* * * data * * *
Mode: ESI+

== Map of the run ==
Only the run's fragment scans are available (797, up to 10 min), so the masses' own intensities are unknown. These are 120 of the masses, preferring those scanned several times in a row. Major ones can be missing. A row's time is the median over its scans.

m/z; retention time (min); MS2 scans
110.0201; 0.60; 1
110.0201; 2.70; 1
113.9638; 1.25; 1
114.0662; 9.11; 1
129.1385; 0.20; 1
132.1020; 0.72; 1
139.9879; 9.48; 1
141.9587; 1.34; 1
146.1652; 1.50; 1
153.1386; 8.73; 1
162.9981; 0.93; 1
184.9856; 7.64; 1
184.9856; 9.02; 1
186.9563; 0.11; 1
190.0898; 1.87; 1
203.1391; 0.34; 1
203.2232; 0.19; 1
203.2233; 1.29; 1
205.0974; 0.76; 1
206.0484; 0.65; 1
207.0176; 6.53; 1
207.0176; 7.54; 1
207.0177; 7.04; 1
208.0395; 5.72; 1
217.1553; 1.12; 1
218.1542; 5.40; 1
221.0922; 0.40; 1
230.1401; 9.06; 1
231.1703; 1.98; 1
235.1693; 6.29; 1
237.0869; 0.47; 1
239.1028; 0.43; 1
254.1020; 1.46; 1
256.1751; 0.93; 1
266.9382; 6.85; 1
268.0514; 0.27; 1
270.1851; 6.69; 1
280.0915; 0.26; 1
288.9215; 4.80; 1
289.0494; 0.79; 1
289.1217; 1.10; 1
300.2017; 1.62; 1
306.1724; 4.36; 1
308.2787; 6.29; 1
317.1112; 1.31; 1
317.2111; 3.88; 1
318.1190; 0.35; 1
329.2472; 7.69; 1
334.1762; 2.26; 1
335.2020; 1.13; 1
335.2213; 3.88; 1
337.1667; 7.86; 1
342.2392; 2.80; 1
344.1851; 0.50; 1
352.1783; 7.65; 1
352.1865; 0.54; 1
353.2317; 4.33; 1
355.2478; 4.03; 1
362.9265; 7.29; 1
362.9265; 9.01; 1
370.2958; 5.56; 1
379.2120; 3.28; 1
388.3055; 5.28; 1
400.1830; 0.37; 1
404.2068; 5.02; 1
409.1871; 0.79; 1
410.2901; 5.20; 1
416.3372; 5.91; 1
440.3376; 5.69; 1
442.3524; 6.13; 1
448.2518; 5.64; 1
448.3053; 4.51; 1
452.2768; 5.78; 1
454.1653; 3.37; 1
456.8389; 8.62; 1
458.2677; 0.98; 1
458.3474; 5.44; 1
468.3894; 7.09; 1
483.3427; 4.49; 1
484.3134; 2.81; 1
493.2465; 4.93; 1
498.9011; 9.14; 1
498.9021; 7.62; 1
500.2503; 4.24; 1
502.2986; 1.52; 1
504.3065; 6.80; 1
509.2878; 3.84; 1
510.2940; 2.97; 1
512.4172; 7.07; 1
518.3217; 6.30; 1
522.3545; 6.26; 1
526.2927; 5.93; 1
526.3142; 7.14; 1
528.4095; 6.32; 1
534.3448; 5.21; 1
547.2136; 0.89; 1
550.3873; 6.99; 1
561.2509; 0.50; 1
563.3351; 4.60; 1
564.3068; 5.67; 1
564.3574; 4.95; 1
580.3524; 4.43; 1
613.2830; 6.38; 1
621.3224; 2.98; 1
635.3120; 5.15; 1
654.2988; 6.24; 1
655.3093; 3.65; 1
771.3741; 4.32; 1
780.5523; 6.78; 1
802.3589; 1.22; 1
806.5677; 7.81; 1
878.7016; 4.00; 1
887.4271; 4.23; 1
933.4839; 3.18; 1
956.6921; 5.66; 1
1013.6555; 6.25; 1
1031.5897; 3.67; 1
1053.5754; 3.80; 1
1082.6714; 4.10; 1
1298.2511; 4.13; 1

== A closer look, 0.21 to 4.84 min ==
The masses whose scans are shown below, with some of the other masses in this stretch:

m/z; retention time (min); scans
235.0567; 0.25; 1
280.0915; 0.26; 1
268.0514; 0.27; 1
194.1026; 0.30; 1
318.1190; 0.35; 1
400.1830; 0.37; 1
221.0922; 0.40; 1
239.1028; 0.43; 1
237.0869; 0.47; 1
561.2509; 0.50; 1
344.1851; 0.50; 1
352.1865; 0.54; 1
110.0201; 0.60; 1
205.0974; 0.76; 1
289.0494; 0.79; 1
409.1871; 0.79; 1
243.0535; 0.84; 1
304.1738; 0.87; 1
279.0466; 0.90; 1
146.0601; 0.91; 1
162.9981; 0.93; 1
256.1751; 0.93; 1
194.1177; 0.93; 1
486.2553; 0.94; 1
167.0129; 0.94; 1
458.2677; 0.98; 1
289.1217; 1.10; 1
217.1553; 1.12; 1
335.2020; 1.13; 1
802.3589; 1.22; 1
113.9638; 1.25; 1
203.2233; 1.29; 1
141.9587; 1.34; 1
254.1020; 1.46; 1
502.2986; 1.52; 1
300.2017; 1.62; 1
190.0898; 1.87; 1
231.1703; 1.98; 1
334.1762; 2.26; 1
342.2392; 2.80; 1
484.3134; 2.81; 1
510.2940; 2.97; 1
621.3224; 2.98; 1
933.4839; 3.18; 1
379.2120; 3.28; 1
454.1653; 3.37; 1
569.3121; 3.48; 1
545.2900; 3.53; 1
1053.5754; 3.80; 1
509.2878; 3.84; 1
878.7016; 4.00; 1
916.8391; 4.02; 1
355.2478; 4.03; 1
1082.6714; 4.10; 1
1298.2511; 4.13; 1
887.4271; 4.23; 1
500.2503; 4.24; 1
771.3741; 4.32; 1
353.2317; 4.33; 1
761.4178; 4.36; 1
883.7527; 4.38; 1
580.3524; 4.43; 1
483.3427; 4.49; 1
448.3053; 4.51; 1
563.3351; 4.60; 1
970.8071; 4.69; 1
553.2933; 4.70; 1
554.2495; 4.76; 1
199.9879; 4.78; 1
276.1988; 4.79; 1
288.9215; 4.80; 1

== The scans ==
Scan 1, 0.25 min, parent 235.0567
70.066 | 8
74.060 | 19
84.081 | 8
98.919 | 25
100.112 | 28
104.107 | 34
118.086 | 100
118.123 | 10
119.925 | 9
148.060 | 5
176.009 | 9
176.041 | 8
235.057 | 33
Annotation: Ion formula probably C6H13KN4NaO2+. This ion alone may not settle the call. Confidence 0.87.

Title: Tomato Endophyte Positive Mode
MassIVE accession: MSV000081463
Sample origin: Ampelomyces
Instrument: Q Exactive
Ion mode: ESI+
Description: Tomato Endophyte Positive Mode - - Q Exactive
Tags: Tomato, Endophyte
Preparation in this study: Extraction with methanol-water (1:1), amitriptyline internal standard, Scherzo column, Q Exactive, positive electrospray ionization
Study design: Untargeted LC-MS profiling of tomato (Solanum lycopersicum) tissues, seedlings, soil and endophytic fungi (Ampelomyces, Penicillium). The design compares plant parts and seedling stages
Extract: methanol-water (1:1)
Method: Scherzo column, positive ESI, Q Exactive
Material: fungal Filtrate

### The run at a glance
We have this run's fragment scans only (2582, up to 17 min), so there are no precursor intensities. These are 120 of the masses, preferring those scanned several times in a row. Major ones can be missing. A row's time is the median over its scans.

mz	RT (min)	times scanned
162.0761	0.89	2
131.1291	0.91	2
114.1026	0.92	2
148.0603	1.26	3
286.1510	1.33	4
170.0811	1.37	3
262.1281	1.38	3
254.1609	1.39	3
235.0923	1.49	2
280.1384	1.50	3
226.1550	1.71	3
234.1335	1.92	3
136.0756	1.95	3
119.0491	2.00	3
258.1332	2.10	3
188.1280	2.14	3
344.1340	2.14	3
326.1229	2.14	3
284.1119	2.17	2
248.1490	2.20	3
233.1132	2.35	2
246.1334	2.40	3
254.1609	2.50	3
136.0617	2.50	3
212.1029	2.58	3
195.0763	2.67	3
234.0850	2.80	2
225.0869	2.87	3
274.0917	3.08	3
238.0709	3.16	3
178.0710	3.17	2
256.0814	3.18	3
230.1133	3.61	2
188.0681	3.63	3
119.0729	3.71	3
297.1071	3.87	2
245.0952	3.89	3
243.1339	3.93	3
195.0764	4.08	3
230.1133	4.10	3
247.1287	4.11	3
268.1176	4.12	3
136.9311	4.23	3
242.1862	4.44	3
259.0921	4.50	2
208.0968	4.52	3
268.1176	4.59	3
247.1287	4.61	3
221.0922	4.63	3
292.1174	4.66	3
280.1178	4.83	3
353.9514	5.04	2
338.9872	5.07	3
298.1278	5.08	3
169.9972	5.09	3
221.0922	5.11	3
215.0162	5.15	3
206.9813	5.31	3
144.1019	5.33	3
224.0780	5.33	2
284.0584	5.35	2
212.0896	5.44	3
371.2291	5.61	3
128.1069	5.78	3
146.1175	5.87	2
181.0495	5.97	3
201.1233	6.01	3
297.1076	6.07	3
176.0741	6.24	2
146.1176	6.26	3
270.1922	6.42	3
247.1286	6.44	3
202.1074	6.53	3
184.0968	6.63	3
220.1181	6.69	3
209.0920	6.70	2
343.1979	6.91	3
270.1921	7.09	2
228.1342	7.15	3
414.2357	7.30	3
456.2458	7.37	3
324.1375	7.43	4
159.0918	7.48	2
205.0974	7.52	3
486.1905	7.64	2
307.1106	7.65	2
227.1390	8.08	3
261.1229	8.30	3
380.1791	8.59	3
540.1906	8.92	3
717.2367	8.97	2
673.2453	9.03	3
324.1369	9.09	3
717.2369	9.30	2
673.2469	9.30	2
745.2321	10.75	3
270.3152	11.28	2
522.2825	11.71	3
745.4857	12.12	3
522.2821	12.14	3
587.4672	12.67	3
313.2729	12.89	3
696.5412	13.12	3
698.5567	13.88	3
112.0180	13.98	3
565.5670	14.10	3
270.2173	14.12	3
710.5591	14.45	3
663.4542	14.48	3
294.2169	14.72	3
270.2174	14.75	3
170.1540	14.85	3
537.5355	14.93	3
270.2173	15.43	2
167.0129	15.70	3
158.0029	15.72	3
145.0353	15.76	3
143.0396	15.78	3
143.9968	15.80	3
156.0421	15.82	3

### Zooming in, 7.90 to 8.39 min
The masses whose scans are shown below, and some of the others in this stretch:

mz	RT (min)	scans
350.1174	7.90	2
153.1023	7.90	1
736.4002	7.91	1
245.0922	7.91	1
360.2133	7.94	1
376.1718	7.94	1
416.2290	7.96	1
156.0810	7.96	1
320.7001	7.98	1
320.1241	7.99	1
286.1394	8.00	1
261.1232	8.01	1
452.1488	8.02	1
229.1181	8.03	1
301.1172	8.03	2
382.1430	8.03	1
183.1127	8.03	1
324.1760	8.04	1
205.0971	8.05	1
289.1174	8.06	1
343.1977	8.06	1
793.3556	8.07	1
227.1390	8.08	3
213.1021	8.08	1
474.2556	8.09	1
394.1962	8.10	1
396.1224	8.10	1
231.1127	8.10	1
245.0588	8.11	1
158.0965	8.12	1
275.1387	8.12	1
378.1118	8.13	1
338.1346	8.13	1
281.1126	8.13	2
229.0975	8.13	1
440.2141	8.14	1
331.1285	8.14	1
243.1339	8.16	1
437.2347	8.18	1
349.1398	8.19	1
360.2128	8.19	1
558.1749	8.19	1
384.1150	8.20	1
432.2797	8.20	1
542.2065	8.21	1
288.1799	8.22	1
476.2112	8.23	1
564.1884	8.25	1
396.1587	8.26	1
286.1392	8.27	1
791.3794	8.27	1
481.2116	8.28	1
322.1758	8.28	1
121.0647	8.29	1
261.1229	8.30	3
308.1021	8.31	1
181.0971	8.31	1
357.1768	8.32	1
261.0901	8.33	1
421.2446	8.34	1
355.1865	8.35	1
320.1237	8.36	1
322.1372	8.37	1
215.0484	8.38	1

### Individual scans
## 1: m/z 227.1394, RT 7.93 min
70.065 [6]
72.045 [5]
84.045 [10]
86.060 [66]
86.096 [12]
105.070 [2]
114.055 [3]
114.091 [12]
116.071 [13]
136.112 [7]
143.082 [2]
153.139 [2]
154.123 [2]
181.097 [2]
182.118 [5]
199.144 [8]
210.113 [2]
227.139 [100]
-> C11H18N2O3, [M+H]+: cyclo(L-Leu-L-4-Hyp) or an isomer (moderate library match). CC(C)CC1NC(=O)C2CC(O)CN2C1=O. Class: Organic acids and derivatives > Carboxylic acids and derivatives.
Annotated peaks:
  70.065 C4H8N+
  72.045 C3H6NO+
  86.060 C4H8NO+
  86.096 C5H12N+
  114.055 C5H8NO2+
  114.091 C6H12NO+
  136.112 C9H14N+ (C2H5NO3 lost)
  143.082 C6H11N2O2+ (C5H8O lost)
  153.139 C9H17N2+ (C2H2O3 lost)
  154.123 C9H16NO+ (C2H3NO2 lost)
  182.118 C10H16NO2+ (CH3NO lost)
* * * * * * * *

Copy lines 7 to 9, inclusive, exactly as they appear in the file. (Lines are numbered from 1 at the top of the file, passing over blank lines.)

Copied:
113.9638; 1.25; 1
114.0662; 9.11; 1
129.1385; 0.20; 1